Wow! Sometimes all you need to say is "WOW!"
I did not think we would make it to the upper shelf trail with Rudy at the nordic center this season (Zorro & Jack have been to this shelf early on when we were dropping young Rudy once a week). Rudy is still limited to how long we let him run and I did not think this shelf was reachable with the current limits. Well, I have been wrong so many times this season about what my 3 sled dog machines can do. Going from 2 to 3 dogs skijoring did not simply add 50% to our power but, instead, I think going from 2 to 3 doubled our power. They really feed off each other! Anyway, the upper shelf has some of the nicest views of the Rocky Mountains you can get:
Catching air along the upper shelf. Great views of the town of Breckenridge down below and
the snow covered Rockies across the valley. Two of the 54 14000+ foot peaks in the
Colorado Rockies are visible up and a little to the right of Jack.
Those prior two photos are pretty incredible given it is mid April. The trail was perfectly groomed and there was only one set of prior ski tracks along the way. The reason is this section of trail is far and high away from the nordic center trailhead, so few people make it this far without dog power towing you. Unfortunately, the lower trails are falling apart quickly. Tracked up, post holes, and sheer ice in the shade. Wish we did not have to come down :)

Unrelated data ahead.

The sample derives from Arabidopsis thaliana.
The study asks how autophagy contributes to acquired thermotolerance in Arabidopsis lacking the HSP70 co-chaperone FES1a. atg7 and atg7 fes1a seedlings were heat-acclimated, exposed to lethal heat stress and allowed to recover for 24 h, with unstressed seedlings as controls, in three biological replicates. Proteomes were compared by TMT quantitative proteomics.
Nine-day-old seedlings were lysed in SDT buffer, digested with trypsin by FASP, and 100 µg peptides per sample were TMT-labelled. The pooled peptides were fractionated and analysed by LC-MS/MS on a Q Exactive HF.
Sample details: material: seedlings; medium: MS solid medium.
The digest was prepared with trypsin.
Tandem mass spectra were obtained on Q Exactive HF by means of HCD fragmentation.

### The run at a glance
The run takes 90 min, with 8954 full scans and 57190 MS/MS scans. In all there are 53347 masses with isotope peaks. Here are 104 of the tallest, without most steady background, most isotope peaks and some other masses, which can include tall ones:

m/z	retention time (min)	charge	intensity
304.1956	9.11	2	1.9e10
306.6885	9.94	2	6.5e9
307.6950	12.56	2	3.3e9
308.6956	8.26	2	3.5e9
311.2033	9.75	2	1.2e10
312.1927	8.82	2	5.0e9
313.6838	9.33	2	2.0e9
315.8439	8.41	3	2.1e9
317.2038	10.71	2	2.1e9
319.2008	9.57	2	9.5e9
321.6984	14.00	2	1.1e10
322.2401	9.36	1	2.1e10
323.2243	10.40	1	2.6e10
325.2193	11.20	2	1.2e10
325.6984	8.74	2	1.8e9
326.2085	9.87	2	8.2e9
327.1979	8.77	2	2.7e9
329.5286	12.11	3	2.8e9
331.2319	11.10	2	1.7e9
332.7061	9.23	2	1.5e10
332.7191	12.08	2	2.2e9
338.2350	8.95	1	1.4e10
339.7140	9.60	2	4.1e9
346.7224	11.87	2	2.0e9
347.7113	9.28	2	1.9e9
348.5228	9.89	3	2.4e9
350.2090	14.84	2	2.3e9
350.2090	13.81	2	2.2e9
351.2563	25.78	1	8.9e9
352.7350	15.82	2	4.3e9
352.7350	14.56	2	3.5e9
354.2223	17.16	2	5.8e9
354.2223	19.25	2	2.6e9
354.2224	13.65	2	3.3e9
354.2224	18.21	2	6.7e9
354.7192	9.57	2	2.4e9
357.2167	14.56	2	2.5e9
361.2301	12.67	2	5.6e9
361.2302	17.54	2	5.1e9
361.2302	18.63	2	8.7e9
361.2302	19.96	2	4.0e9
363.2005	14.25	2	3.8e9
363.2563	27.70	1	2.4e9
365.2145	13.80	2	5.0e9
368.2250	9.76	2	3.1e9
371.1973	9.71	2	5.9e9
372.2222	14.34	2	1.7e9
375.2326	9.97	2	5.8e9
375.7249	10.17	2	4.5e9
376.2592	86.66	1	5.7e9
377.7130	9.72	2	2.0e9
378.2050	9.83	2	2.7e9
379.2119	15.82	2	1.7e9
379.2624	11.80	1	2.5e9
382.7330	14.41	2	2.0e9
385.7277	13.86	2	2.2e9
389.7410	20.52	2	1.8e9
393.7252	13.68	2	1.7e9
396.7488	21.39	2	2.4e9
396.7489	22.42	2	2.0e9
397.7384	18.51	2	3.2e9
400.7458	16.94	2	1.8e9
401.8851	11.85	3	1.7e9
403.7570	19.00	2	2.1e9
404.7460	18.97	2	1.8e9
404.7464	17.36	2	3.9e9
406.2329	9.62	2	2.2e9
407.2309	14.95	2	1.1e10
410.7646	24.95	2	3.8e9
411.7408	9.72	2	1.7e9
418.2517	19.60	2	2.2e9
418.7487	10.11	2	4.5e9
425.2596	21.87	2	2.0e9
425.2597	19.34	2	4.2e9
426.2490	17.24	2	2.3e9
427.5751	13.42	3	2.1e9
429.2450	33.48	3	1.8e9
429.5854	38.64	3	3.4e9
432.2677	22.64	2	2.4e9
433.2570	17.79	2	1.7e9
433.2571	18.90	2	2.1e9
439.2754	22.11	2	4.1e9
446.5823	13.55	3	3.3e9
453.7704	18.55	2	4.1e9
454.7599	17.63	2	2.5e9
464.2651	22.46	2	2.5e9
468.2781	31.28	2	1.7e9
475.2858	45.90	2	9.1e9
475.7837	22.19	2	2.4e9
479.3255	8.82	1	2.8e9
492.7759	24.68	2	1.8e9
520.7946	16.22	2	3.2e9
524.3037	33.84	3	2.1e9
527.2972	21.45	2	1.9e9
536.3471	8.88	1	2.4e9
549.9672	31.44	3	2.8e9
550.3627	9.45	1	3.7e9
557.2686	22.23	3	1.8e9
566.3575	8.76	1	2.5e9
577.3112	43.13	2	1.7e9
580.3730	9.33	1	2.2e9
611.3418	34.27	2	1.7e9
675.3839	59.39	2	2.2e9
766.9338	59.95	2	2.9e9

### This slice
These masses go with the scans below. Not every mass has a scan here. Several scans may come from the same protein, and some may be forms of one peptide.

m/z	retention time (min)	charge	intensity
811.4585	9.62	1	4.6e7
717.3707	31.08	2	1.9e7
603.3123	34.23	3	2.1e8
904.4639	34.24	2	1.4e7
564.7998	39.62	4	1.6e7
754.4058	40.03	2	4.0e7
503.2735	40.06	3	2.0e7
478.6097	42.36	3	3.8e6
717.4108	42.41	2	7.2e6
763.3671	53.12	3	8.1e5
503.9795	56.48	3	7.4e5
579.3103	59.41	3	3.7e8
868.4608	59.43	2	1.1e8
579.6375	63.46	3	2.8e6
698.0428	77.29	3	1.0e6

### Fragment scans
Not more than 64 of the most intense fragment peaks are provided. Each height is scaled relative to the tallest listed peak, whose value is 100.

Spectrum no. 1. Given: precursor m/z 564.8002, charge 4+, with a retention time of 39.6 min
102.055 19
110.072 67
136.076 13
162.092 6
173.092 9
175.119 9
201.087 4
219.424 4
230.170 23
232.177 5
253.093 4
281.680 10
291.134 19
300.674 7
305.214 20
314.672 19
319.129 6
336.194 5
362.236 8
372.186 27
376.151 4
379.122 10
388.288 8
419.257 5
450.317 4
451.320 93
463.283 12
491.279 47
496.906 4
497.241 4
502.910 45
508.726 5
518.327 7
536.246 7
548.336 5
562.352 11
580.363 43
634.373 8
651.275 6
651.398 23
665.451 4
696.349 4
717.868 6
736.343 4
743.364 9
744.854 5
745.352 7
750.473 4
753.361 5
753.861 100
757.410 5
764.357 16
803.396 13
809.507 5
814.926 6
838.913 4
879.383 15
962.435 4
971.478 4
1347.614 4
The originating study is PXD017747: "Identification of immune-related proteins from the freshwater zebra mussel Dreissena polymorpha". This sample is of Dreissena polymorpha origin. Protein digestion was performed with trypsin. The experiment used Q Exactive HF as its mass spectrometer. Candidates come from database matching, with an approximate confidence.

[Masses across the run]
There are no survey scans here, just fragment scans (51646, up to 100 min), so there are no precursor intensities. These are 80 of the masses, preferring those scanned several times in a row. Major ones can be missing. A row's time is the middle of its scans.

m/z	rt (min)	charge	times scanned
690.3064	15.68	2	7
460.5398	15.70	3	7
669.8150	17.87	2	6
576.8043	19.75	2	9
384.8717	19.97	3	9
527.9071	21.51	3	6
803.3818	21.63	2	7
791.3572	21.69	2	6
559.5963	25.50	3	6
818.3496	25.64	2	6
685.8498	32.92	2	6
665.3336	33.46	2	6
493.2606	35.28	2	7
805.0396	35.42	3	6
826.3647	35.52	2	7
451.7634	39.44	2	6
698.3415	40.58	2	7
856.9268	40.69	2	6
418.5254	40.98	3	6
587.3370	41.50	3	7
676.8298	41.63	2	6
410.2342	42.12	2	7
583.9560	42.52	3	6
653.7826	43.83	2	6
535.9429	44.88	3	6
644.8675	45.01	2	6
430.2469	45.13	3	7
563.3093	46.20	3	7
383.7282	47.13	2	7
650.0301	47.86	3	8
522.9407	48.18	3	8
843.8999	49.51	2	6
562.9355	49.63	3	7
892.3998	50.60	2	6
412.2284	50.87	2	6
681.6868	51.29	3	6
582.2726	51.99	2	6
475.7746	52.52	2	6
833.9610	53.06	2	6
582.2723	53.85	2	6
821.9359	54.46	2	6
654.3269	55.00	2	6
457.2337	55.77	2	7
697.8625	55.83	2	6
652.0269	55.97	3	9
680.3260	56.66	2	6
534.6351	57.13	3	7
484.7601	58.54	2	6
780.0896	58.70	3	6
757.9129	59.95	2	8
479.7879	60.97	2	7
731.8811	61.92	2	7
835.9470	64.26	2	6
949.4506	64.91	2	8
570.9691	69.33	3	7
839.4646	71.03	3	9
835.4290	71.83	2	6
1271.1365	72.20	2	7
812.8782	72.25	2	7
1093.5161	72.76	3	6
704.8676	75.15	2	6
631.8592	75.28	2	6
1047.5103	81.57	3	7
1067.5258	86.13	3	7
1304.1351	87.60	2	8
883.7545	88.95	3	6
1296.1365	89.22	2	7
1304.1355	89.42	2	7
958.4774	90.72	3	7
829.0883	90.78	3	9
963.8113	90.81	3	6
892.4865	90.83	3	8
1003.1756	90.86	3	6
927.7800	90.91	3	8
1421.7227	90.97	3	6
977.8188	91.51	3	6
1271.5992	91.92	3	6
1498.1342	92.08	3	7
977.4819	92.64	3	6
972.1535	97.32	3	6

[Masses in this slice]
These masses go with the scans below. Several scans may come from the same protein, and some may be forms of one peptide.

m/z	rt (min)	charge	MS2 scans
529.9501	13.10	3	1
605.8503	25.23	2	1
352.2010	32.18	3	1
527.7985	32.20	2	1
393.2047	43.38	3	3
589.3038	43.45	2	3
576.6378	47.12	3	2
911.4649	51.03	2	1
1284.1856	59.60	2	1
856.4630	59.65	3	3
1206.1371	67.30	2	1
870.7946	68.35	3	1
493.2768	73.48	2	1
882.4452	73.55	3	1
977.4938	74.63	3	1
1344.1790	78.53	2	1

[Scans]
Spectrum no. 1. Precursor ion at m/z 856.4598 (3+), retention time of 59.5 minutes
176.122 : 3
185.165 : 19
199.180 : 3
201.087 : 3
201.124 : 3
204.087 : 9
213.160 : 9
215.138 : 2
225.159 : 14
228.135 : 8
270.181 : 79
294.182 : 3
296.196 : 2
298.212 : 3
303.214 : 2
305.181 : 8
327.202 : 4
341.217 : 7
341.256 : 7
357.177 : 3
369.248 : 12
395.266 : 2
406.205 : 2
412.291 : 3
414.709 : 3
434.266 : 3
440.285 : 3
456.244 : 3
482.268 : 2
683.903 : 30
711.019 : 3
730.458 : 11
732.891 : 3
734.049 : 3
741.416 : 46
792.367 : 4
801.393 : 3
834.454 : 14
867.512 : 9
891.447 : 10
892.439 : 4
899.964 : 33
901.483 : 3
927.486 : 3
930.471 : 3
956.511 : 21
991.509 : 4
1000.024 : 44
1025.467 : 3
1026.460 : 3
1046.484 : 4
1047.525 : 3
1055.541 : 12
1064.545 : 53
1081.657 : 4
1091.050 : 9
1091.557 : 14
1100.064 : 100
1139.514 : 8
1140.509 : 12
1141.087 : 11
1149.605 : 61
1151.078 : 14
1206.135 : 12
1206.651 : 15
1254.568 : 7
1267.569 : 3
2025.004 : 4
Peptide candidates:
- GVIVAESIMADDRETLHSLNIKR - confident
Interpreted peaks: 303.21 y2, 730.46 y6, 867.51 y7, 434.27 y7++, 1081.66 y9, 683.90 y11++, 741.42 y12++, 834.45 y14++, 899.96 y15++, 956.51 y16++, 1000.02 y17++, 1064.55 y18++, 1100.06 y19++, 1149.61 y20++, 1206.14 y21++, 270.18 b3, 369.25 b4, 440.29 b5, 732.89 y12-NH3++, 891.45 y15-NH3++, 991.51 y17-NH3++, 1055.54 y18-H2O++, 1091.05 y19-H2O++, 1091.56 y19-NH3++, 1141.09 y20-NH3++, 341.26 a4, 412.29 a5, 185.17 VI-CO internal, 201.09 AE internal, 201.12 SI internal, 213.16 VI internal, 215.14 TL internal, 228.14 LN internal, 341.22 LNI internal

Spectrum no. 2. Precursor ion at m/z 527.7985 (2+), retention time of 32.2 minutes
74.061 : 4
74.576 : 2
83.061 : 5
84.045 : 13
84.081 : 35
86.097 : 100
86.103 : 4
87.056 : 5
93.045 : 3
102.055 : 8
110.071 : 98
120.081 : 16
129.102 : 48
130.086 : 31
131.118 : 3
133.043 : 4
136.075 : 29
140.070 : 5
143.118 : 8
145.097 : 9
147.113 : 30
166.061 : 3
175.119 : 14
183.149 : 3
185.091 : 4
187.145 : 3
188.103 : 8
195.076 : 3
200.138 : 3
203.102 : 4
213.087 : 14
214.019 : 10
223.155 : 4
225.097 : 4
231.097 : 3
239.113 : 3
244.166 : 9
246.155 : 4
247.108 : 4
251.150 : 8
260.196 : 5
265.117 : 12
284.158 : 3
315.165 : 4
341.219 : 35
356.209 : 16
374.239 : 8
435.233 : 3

Tracked up trails, yuck. Every hole, footprint and smooth surface you see in this
sun shot is bumpy & icy in any shade.
Come along and watch the transition from perfect to tracked up. We start out skijoring the perfect upper terrain as we cruise by Kathy's Viewpoint Warming Hut. Then, as the video comes to a close, we enter the lower trails and suddenly I am snowplowing, scraping and moving around trying to find a safe passage over the tracked up trail. So nice up high!
[watch on youtube if no video loads below]

At our turnaround point on the upper shelf - how's it going partners?
"This is FANTASTIC up high!" declares the happy trio.
End of the day's fun outing - time to reward the sled dogs with pork treats and time to rest my sore legs from the bumpy & icy lower trail :)
"Hand them out - we earned them!" says the focused trio.

Perfect up high while deteriorating down low - wish we had a way to stay up high all day! 6.9 miles traveled with 800 feet of elevation climbed and a top speed of 22 MPH.

2018/2019 Season to Date: 100 days on the trails covering 567.6 miles with 52,100 feet of elevation climbed.

Thursday, April 18, 2019

Still There

Approaching a large snow covered object in the trail.
"Big snow covered boulder" are you thinking?
Flying by the snow covered object to our right. 
What is under that big mound of snow? If you said "boulder", then you are wrong. If you said "trapped SUV", then, BINGO, you are right :)

Back in December we encountered a dead SUV on this trail which is a dirt road used by off roaders and hunters in the summer and fall. The owners of the SUV appeared to have driven out the road without checking the forecast as it snowed over 1 foot the previous night and the car was now clearly trapped until Spring. Well, we have had a very good snow year and I am now certain this car will not get out until late May at the earliest. Should have checked the forecast before driving out the road last December...
Yep - it is the stuck SUV now buried in snow. On by we zoom!